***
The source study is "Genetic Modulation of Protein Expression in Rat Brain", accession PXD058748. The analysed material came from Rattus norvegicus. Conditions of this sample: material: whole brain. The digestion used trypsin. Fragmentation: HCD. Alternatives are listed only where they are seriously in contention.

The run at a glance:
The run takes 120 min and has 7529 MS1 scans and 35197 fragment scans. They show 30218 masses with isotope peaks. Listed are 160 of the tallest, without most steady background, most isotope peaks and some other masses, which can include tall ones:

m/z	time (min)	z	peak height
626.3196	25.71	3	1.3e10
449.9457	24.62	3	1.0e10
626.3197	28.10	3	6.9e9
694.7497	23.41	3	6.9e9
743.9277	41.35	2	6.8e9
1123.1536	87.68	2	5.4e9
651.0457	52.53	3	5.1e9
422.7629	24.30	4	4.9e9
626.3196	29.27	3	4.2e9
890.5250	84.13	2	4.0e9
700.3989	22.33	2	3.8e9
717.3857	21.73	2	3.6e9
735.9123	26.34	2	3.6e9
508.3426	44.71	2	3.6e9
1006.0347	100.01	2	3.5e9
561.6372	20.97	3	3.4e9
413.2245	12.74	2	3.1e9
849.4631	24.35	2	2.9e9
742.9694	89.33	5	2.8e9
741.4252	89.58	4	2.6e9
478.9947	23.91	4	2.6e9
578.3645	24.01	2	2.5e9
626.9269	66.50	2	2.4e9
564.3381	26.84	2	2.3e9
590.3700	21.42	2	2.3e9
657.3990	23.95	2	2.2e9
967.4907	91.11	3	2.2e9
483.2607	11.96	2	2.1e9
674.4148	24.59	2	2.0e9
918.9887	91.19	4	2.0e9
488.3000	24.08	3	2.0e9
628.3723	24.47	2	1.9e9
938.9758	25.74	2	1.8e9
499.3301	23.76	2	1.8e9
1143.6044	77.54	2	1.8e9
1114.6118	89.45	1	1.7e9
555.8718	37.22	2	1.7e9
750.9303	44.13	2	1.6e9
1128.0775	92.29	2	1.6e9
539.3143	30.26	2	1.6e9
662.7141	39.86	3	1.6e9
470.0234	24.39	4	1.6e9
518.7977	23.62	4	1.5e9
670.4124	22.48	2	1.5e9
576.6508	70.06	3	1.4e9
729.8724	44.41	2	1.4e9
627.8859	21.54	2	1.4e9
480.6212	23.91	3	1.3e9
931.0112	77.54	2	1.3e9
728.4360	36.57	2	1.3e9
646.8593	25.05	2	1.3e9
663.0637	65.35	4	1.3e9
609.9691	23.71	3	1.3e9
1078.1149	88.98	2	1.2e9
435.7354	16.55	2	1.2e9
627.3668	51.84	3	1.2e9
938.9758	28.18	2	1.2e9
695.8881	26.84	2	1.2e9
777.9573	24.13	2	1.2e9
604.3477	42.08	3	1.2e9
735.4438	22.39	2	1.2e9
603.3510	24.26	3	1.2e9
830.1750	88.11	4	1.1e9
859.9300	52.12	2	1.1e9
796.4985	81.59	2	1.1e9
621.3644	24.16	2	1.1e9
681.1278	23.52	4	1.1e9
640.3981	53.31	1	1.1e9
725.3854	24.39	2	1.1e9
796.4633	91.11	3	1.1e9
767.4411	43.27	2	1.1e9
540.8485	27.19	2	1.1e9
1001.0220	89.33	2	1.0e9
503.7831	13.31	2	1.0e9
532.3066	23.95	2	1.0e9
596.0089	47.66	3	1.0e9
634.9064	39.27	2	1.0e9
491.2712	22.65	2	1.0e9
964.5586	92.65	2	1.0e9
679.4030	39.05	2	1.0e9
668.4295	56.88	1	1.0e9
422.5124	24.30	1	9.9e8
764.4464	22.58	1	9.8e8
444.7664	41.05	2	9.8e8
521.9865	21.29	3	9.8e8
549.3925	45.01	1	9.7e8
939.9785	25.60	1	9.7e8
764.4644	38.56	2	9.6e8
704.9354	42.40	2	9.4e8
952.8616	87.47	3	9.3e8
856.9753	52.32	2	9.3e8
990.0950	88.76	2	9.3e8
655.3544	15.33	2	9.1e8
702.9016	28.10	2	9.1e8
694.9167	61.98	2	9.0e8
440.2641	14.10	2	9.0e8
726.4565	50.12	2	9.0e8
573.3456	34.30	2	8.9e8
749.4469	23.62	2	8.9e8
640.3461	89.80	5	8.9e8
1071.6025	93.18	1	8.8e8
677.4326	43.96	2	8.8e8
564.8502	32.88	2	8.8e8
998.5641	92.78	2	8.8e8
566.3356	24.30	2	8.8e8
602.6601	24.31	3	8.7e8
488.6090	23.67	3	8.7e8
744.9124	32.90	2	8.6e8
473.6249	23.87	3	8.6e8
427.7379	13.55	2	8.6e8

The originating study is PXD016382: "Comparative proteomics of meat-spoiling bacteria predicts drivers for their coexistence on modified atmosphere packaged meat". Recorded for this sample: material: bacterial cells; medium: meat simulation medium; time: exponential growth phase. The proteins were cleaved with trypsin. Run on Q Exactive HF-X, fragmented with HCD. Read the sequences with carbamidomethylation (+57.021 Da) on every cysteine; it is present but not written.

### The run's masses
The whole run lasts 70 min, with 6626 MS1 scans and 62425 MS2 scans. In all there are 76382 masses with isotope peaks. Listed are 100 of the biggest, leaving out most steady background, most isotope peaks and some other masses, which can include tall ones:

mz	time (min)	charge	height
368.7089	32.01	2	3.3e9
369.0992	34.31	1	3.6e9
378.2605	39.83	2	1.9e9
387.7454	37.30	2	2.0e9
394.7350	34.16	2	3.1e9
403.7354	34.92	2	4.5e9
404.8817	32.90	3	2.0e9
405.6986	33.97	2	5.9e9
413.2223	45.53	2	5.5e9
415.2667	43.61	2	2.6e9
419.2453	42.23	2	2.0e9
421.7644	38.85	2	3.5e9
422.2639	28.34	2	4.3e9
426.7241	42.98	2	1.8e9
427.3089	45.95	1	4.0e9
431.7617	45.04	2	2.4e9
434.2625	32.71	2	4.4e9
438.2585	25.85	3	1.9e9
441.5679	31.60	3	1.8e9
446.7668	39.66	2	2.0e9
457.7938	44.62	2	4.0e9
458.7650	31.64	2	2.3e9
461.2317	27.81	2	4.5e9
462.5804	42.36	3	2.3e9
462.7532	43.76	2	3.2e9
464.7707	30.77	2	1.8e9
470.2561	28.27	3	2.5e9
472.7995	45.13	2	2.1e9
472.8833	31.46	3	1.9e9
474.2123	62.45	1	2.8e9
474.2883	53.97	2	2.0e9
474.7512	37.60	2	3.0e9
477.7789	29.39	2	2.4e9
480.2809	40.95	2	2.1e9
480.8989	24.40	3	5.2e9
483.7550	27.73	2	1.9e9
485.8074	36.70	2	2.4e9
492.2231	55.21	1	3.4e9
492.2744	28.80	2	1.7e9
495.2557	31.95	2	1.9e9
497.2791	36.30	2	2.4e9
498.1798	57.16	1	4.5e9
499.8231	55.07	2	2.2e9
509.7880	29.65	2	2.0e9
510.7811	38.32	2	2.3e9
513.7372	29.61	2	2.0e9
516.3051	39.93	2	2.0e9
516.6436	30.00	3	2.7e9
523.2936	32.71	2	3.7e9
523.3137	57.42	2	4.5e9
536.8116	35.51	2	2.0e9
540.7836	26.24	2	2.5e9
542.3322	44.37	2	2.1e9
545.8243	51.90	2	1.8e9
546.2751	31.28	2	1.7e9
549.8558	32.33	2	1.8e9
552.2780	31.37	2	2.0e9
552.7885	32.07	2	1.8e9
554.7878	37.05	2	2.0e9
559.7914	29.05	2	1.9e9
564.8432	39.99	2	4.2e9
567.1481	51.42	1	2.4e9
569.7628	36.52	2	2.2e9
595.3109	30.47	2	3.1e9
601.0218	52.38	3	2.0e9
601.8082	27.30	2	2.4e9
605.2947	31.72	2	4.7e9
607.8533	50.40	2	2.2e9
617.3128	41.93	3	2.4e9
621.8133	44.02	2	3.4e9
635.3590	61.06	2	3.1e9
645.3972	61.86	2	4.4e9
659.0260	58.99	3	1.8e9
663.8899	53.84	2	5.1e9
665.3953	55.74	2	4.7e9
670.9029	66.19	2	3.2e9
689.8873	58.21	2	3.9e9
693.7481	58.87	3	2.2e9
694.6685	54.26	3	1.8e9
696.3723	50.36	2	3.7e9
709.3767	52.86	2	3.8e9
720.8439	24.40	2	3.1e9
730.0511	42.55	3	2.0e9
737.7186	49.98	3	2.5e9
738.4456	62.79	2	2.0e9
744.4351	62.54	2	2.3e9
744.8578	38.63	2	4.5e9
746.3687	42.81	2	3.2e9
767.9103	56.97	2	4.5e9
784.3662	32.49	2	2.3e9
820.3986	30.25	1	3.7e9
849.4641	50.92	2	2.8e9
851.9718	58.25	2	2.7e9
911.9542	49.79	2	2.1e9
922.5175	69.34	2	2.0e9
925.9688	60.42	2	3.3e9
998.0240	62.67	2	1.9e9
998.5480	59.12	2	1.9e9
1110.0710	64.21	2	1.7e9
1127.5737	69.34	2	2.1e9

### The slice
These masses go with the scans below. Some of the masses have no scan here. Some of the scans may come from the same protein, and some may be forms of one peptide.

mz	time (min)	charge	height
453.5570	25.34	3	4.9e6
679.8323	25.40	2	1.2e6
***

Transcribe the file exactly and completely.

The source study is "Genetic Modulation of Protein Expression in Rat Brain", accession PXD058748. The analysed material came from Rattus norvegicus. Conditions of this sample: material: whole brain. The digestion used trypsin. Fragmentation: HCD. Alternatives are listed only where they are seriously in contention.

The run at a glance:
The run takes 120 min and has 7529 MS1 scans and 35197 fragment scans. They show 30218 masses with isotope peaks. Listed are 160 of the tallest, without most steady background, most isotope peaks and some other masses, which can include tall ones:

m/z	time (min)	z	peak height
626.3196	25.71	3	1.3e10
449.9457	24.62	3	1.0e10
626.3197	28.10	3	6.9e9
694.7497	23.41	3	6.9e9
743.9277	41.35	2	6.8e9
1123.1536	87.68	2	5.4e9
651.0457	52.53	3	5.1e9
422.7629	24.30	4	4.9e9
626.3196	29.27	3	4.2e9
890.5250	84.13	2	4.0e9
700.3989	22.33	2	3.8e9
717.3857	21.73	2	3.6e9
735.9123	26.34	2	3.6e9
508.3426	44.71	2	3.6e9
1006.0347	100.01	2	3.5e9
561.6372	20.97	3	3.4e9
413.2245	12.74	2	3.1e9
849.4631	24.35	2	2.9e9
742.9694	89.33	5	2.8e9
741.4252	89.58	4	2.6e9
478.9947	23.91	4	2.6e9
578.3645	24.01	2	2.5e9
626.9269	66.50	2	2.4e9
564.3381	26.84	2	2.3e9
590.3700	21.42	2	2.3e9
657.3990	23.95	2	2.2e9
967.4907	91.11	3	2.2e9
483.2607	11.96	2	2.1e9
674.4148	24.59	2	2.0e9
918.9887	91.19	4	2.0e9
488.3000	24.08	3	2.0e9
628.3723	24.47	2	1.9e9
938.9758	25.74	2	1.8e9
499.3301	23.76	2	1.8e9
1143.6044	77.54	2	1.8e9
1114.6118	89.45	1	1.7e9
555.8718	37.22	2	1.7e9
750.9303	44.13	2	1.6e9
1128.0775	92.29	2	1.6e9
539.3143	30.26	2	1.6e9
662.7141	39.86	3	1.6e9
470.0234	24.39	4	1.6e9
518.7977	23.62	4	1.5e9
670.4124	22.48	2	1.5e9
576.6508	70.06	3	1.4e9
729.8724	44.41	2	1.4e9
627.8859	21.54	2	1.4e9
480.6212	23.91	3	1.3e9
931.0112	77.54	2	1.3e9
728.4360	36.57	2	1.3e9
646.8593	25.05	2	1.3e9
663.0637	65.35	4	1.3e9
609.9691	23.71	3	1.3e9
1078.1149	88.98	2	1.2e9
435.7354	16.55	2	1.2e9
627.3668	51.84	3	1.2e9
938.9758	28.18	2	1.2e9
695.8881	26.84	2	1.2e9
777.9573	24.13	2	1.2e9
604.3477	42.08	3	1.2e9
735.4438	22.39	2	1.2e9
603.3510	24.26	3	1.2e9
830.1750	88.11	4	1.1e9
859.9300	52.12	2	1.1e9
796.4985	81.59	2	1.1e9
621.3644	24.16	2	1.1e9
681.1278	23.52	4	1.1e9
640.3981	53.31	1	1.1e9
725.3854	24.39	2	1.1e9
796.4633	91.11	3	1.1e9
767.4411	43.27	2	1.1e9
540.8485	27.19	2	1.1e9
1001.0220	89.33	2	1.0e9
503.7831	13.31	2	1.0e9
532.3066	23.95	2	1.0e9
596.0089	47.66	3	1.0e9
634.9064	39.27	2	1.0e9
491.2712	22.65	2	1.0e9
964.5586	92.65	2	1.0e9
679.4030	39.05	2	1.0e9
668.4295	56.88	1	1.0e9
422.5124	24.30	1	9.9e8
764.4464	22.58	1	9.8e8
444.7664	41.05	2	9.8e8
521.9865	21.29	3	9.8e8
549.3925	45.01	1	9.7e8
939.9785	25.60	1	9.7e8
764.4644	38.56	2	9.6e8
704.9354	42.40	2	9.4e8
952.8616	87.47	3	9.3e8
856.9753	52.32	2	9.3e8
990.0950	88.76	2	9.3e8
655.3544	15.33	2	9.1e8
702.9016	28.10	2	9.1e8
694.9167	61.98	2	9.0e8
440.2641	14.10	2	9.0e8
726.4565	50.12	2	9.0e8
573.3456	34.30	2	8.9e8
749.4469	23.62	2	8.9e8
640.3461	89.80	5	8.9e8
1071.6025	93.18	1	8.8e8
677.4326	43.96	2	8.8e8
564.8502	32.88	2	8.8e8
998.5641	92.78	2	8.8e8
566.3356	24.30	2	8.8e8
602.6601	24.31	3	8.7e8
488.6090	23.67	3	8.7e8
744.9124	32.90	2	8.6e8
473.6249	23.87	3	8.6e8
427.7379	13.55	2	8.6e8

The originating study is PXD016382: "Comparative proteomics of meat-spoiling bacteria predicts drivers for their coexistence on modified atmosphere packaged meat". Recorded for this sample: material: bacterial cells; medium: meat simulation medium; time: exponential growth phase. The proteins were cleaved with trypsin. Run on Q Exactive HF-X, fragmented with HCD. Read the sequences with carbamidomethylation (+57.021 Da) on every cysteine; it is present but not written.

### The run's masses
The whole run lasts 70 min, with 6626 MS1 scans and 62425 MS2 scans. In all there are 76382 masses with isotope peaks. Listed are 100 of the biggest, leaving out most steady background, most isotope peaks and some other masses, which can include tall ones:

mz	time (min)	charge	height
368.7089	32.01	2	3.3e9
369.0992	34.31	1	3.6e9
378.2605	39.83	2	1.9e9
387.7454	37.30	2	2.0e9
394.7350	34.16	2	3.1e9
403.7354	34.92	2	4.5e9
404.8817	32.90	3	2.0e9
405.6986	33.97	2	5.9e9
413.2223	45.53	2	5.5e9
415.2667	43.61	2	2.6e9
419.2453	42.23	2	2.0e9
421.7644	38.85	2	3.5e9
422.2639	28.34	2	4.3e9
426.7241	42.98	2	1.8e9
427.3089	45.95	1	4.0e9
431.7617	45.04	2	2.4e9
434.2625	32.71	2	4.4e9
438.2585	25.85	3	1.9e9
441.5679	31.60	3	1.8e9
446.7668	39.66	2	2.0e9
457.7938	44.62	2	4.0e9
458.7650	31.64	2	2.3e9
461.2317	27.81	2	4.5e9
462.5804	42.36	3	2.3e9
462.7532	43.76	2	3.2e9
464.7707	30.77	2	1.8e9
470.2561	28.27	3	2.5e9
472.7995	45.13	2	2.1e9
472.8833	31.46	3	1.9e9
474.2123	62.45	1	2.8e9
474.2883	53.97	2	2.0e9
474.7512	37.60	2	3.0e9
477.7789	29.39	2	2.4e9
480.2809	40.95	2	2.1e9
480.8989	24.40	3	5.2e9
483.7550	27.73	2	1.9e9
485.8074	36.70	2	2.4e9
492.2231	55.21	1	3.4e9
492.2744	28.80	2	1.7e9
495.2557	31.95	2	1.9e9
497.2791	36.30	2	2.4e9
498.1798	57.16	1	4.5e9
499.8231	55.07	2	2.2e9
509.7880	29.65	2	2.0e9
510.7811	38.32	2	2.3e9
513.7372	29.61	2	2.0e9
516.3051	39.93	2	2.0e9
516.6436	30.00	3	2.7e9
523.2936	32.71	2	3.7e9
523.3137	57.42	2	4.5e9
536.8116	35.51	2	2.0e9
540.7836	26.24	2	2.5e9
542.3322	44.37	2	2.1e9
545.8243	51.90	2	1.8e9
546.2751	31.28	2	1.7e9
549.8558	32.33	2	1.8e9
552.2780	31.37	2	2.0e9
552.7885	32.07	2	1.8e9
554.7878	37.05	2	2.0e9
559.7914	29.05	2	1.9e9
564.8432	39.99	2	4.2e9
567.1481	51.42	1	2.4e9
569.7628	36.52	2	2.2e9
595.3109	30.47	2	3.1e9
601.0218	52.38	3	2.0e9
601.8082	27.30	2	2.4e9
605.2947	31.72	2	4.7e9
607.8533	50.40	2	2.2e9
617.3128	41.93	3	2.4e9
621.8133	44.02	2	3.4e9
635.3590	61.06	2	3.1e9
645.3972	61.86	2	4.4e9
659.0260	58.99	3	1.8e9
663.8899	53.84	2	5.1e9
665.3953	55.74	2	4.7e9
670.9029	66.19	2	3.2e9
689.8873	58.21	2	3.9e9
693.7481	58.87	3	2.2e9
694.6685	54.26	3	1.8e9
696.3723	50.36	2	3.7e9
709.3767	52.86	2	3.8e9
720.8439	24.40	2	3.1e9
730.0511	42.55	3	2.0e9
737.7186	49.98	3	2.5e9
738.4456	62.79	2	2.0e9
744.4351	62.54	2	2.3e9
744.8578	38.63	2	4.5e9
746.3687	42.81	2	3.2e9
767.9103	56.97	2	4.5e9
784.3662	32.49	2	2.3e9
820.3986	30.25	1	3.7e9
849.4641	50.92	2	2.8e9
851.9718	58.25	2	2.7e9
911.9542	49.79	2	2.1e9
922.5175	69.34	2	2.0e9
925.9688	60.42	2	3.3e9
998.0240	62.67	2	1.9e9
998.5480	59.12	2	1.9e9
1110.0710	64.21	2	1.7e9
1127.5737	69.34	2	2.1e9

### The slice
These masses go with the scans below. Some of the masses have no scan here. Some of the scans may come from the same protein, and some may be forms of one peptide.

mz	time (min)	charge	height
453.5570	25.34	3	4.9e6
679.8323	25.40	2	1.2e6